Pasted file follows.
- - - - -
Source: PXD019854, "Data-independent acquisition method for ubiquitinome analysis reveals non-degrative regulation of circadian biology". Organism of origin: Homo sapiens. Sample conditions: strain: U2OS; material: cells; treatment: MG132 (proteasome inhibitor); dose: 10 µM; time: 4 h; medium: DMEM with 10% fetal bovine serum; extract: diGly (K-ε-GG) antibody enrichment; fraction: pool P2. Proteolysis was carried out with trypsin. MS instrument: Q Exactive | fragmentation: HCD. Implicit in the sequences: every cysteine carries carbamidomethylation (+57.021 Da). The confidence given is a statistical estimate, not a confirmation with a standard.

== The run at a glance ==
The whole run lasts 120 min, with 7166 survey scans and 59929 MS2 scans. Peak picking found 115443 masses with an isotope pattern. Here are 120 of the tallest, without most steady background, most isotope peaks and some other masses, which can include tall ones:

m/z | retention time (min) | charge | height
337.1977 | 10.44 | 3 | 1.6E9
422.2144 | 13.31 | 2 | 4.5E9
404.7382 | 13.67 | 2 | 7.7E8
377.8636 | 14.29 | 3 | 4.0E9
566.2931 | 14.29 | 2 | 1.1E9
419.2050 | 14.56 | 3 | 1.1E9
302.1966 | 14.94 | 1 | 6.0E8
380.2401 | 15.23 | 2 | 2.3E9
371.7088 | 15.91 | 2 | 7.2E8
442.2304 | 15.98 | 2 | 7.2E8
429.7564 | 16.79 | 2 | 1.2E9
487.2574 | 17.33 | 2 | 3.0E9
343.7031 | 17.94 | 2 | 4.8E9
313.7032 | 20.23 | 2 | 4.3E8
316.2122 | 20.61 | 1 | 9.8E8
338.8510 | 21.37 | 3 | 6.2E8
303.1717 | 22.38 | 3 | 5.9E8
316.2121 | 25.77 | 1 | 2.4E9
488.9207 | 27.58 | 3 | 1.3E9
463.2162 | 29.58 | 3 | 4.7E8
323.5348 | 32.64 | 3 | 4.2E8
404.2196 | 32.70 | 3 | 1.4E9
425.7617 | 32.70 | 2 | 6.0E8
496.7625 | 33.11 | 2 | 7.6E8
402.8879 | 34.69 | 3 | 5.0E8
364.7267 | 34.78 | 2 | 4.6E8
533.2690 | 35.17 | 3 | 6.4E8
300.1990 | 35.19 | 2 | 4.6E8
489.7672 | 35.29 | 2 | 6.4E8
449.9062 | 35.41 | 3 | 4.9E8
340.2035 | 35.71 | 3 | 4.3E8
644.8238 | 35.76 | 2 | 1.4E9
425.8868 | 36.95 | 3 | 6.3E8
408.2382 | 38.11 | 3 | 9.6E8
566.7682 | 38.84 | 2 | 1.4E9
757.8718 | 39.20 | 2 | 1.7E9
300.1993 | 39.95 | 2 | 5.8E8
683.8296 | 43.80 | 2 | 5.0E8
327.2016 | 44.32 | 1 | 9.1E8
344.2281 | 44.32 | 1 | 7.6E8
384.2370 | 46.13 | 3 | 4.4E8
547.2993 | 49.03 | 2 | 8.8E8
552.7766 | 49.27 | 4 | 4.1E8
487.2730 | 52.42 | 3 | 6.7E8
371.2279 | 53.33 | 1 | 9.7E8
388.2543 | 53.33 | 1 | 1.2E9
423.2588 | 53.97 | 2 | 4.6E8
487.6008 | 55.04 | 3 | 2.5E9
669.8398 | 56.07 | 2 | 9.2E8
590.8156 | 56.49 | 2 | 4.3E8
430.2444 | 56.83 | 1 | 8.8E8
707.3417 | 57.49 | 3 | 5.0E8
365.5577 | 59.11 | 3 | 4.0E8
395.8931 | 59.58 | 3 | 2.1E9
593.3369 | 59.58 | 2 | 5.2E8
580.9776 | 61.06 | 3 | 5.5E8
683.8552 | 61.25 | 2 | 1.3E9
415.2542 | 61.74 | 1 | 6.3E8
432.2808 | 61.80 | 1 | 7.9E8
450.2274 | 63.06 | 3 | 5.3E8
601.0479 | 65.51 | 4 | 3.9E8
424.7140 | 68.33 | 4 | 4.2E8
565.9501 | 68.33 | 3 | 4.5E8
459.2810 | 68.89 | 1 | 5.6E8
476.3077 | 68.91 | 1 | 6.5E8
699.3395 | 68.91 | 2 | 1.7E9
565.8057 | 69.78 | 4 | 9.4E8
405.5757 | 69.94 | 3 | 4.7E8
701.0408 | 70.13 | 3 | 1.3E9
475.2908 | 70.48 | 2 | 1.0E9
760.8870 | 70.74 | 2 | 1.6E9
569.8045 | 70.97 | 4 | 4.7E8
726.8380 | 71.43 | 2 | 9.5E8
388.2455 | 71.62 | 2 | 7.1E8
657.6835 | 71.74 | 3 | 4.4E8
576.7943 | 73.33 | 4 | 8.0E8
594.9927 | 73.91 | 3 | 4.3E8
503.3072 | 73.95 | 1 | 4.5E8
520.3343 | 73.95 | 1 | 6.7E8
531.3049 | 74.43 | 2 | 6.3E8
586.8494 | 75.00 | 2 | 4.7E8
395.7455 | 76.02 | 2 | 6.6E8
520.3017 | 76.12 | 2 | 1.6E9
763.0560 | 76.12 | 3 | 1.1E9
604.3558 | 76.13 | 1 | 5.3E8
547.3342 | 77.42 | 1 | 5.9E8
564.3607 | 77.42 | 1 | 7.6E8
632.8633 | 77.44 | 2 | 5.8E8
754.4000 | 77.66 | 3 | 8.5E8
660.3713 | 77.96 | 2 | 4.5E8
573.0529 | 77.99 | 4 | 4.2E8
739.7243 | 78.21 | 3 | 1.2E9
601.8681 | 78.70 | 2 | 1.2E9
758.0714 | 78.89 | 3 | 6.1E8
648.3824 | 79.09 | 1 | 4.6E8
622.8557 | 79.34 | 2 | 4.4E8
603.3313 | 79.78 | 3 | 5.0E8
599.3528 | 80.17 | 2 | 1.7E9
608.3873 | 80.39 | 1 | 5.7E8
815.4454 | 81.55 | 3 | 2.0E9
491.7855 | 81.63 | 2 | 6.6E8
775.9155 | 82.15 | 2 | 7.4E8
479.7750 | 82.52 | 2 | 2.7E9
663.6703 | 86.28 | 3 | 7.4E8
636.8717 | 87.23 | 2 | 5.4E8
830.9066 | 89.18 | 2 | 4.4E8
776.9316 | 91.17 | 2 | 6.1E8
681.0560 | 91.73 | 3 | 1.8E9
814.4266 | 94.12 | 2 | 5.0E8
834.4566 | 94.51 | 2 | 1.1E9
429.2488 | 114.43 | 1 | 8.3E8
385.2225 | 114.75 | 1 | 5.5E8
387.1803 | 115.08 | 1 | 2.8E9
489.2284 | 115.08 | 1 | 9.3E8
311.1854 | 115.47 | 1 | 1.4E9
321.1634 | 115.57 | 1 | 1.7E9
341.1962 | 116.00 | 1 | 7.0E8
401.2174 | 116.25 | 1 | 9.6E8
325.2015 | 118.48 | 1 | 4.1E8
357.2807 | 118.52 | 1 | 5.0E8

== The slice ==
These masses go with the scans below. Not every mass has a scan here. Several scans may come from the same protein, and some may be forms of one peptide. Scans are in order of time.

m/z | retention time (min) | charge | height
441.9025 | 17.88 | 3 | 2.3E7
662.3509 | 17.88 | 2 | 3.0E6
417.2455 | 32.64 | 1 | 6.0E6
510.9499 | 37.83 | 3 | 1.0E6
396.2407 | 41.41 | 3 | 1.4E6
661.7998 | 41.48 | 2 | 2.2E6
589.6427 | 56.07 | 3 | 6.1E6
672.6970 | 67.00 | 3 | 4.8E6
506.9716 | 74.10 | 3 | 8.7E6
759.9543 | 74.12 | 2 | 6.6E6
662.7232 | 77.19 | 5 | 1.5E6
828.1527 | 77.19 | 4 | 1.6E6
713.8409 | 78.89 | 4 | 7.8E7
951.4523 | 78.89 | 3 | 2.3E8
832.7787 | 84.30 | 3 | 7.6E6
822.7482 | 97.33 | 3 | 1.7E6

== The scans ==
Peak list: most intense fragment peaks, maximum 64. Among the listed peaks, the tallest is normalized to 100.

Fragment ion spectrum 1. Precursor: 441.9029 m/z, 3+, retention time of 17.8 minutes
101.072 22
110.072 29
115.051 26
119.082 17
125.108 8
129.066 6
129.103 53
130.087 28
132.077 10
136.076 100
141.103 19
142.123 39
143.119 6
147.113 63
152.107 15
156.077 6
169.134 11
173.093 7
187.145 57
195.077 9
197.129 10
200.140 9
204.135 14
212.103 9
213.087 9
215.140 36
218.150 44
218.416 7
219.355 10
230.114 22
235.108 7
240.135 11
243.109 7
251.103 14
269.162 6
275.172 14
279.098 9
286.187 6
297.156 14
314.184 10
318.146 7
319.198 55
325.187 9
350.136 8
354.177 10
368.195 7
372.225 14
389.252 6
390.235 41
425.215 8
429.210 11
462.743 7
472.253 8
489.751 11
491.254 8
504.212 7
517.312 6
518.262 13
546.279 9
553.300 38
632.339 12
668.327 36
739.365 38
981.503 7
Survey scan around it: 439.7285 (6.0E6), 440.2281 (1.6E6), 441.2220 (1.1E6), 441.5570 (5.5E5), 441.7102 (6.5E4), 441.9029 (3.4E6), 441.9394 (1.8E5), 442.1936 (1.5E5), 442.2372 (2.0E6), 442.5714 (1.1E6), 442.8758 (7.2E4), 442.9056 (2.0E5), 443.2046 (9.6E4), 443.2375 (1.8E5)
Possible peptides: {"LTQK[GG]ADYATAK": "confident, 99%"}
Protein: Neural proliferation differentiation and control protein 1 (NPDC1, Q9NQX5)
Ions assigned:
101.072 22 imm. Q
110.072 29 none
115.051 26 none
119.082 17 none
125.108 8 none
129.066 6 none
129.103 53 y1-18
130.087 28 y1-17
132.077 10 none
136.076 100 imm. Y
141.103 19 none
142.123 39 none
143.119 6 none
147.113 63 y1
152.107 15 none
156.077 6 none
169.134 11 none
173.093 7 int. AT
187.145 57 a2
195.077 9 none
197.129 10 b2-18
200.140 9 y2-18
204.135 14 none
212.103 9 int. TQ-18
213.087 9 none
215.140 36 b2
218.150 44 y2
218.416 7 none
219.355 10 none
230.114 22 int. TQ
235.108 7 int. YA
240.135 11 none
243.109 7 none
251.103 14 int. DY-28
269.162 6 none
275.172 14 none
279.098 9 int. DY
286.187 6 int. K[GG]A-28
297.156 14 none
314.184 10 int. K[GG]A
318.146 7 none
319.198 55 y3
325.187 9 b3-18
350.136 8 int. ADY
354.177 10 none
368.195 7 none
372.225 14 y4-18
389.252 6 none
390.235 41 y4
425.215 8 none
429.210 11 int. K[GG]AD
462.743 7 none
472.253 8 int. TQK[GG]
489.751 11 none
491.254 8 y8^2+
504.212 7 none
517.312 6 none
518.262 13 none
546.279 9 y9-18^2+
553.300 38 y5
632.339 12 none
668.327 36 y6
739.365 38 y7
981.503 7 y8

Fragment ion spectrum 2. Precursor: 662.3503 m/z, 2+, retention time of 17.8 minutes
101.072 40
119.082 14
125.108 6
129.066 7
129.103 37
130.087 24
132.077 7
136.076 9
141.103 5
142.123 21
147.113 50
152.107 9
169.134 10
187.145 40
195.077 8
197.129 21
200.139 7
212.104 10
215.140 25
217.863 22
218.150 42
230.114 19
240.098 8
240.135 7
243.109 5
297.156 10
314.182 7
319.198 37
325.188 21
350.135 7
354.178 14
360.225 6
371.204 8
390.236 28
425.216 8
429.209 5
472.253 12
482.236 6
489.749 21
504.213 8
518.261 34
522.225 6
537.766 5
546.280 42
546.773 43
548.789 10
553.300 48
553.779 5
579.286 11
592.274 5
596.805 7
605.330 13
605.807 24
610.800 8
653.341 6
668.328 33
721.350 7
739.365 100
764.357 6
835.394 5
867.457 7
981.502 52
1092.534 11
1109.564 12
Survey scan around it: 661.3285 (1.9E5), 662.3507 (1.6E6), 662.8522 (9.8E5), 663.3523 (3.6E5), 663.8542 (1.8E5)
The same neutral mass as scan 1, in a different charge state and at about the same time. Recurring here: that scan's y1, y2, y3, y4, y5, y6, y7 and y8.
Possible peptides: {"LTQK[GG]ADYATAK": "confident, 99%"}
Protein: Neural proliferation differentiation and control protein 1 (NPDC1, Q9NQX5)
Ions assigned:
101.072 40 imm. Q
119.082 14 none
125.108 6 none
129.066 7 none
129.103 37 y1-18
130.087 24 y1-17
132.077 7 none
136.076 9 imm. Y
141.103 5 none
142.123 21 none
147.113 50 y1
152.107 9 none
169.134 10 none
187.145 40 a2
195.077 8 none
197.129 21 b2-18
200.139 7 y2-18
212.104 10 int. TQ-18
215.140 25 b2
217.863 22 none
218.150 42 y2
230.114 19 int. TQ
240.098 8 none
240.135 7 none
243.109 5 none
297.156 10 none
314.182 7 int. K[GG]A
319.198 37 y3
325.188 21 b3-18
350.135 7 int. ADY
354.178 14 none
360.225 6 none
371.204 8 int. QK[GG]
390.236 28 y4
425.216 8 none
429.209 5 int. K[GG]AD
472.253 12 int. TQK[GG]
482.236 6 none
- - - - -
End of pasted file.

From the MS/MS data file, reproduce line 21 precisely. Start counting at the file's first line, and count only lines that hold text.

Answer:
303.1717 | 22.38 | 3 | 5.9E8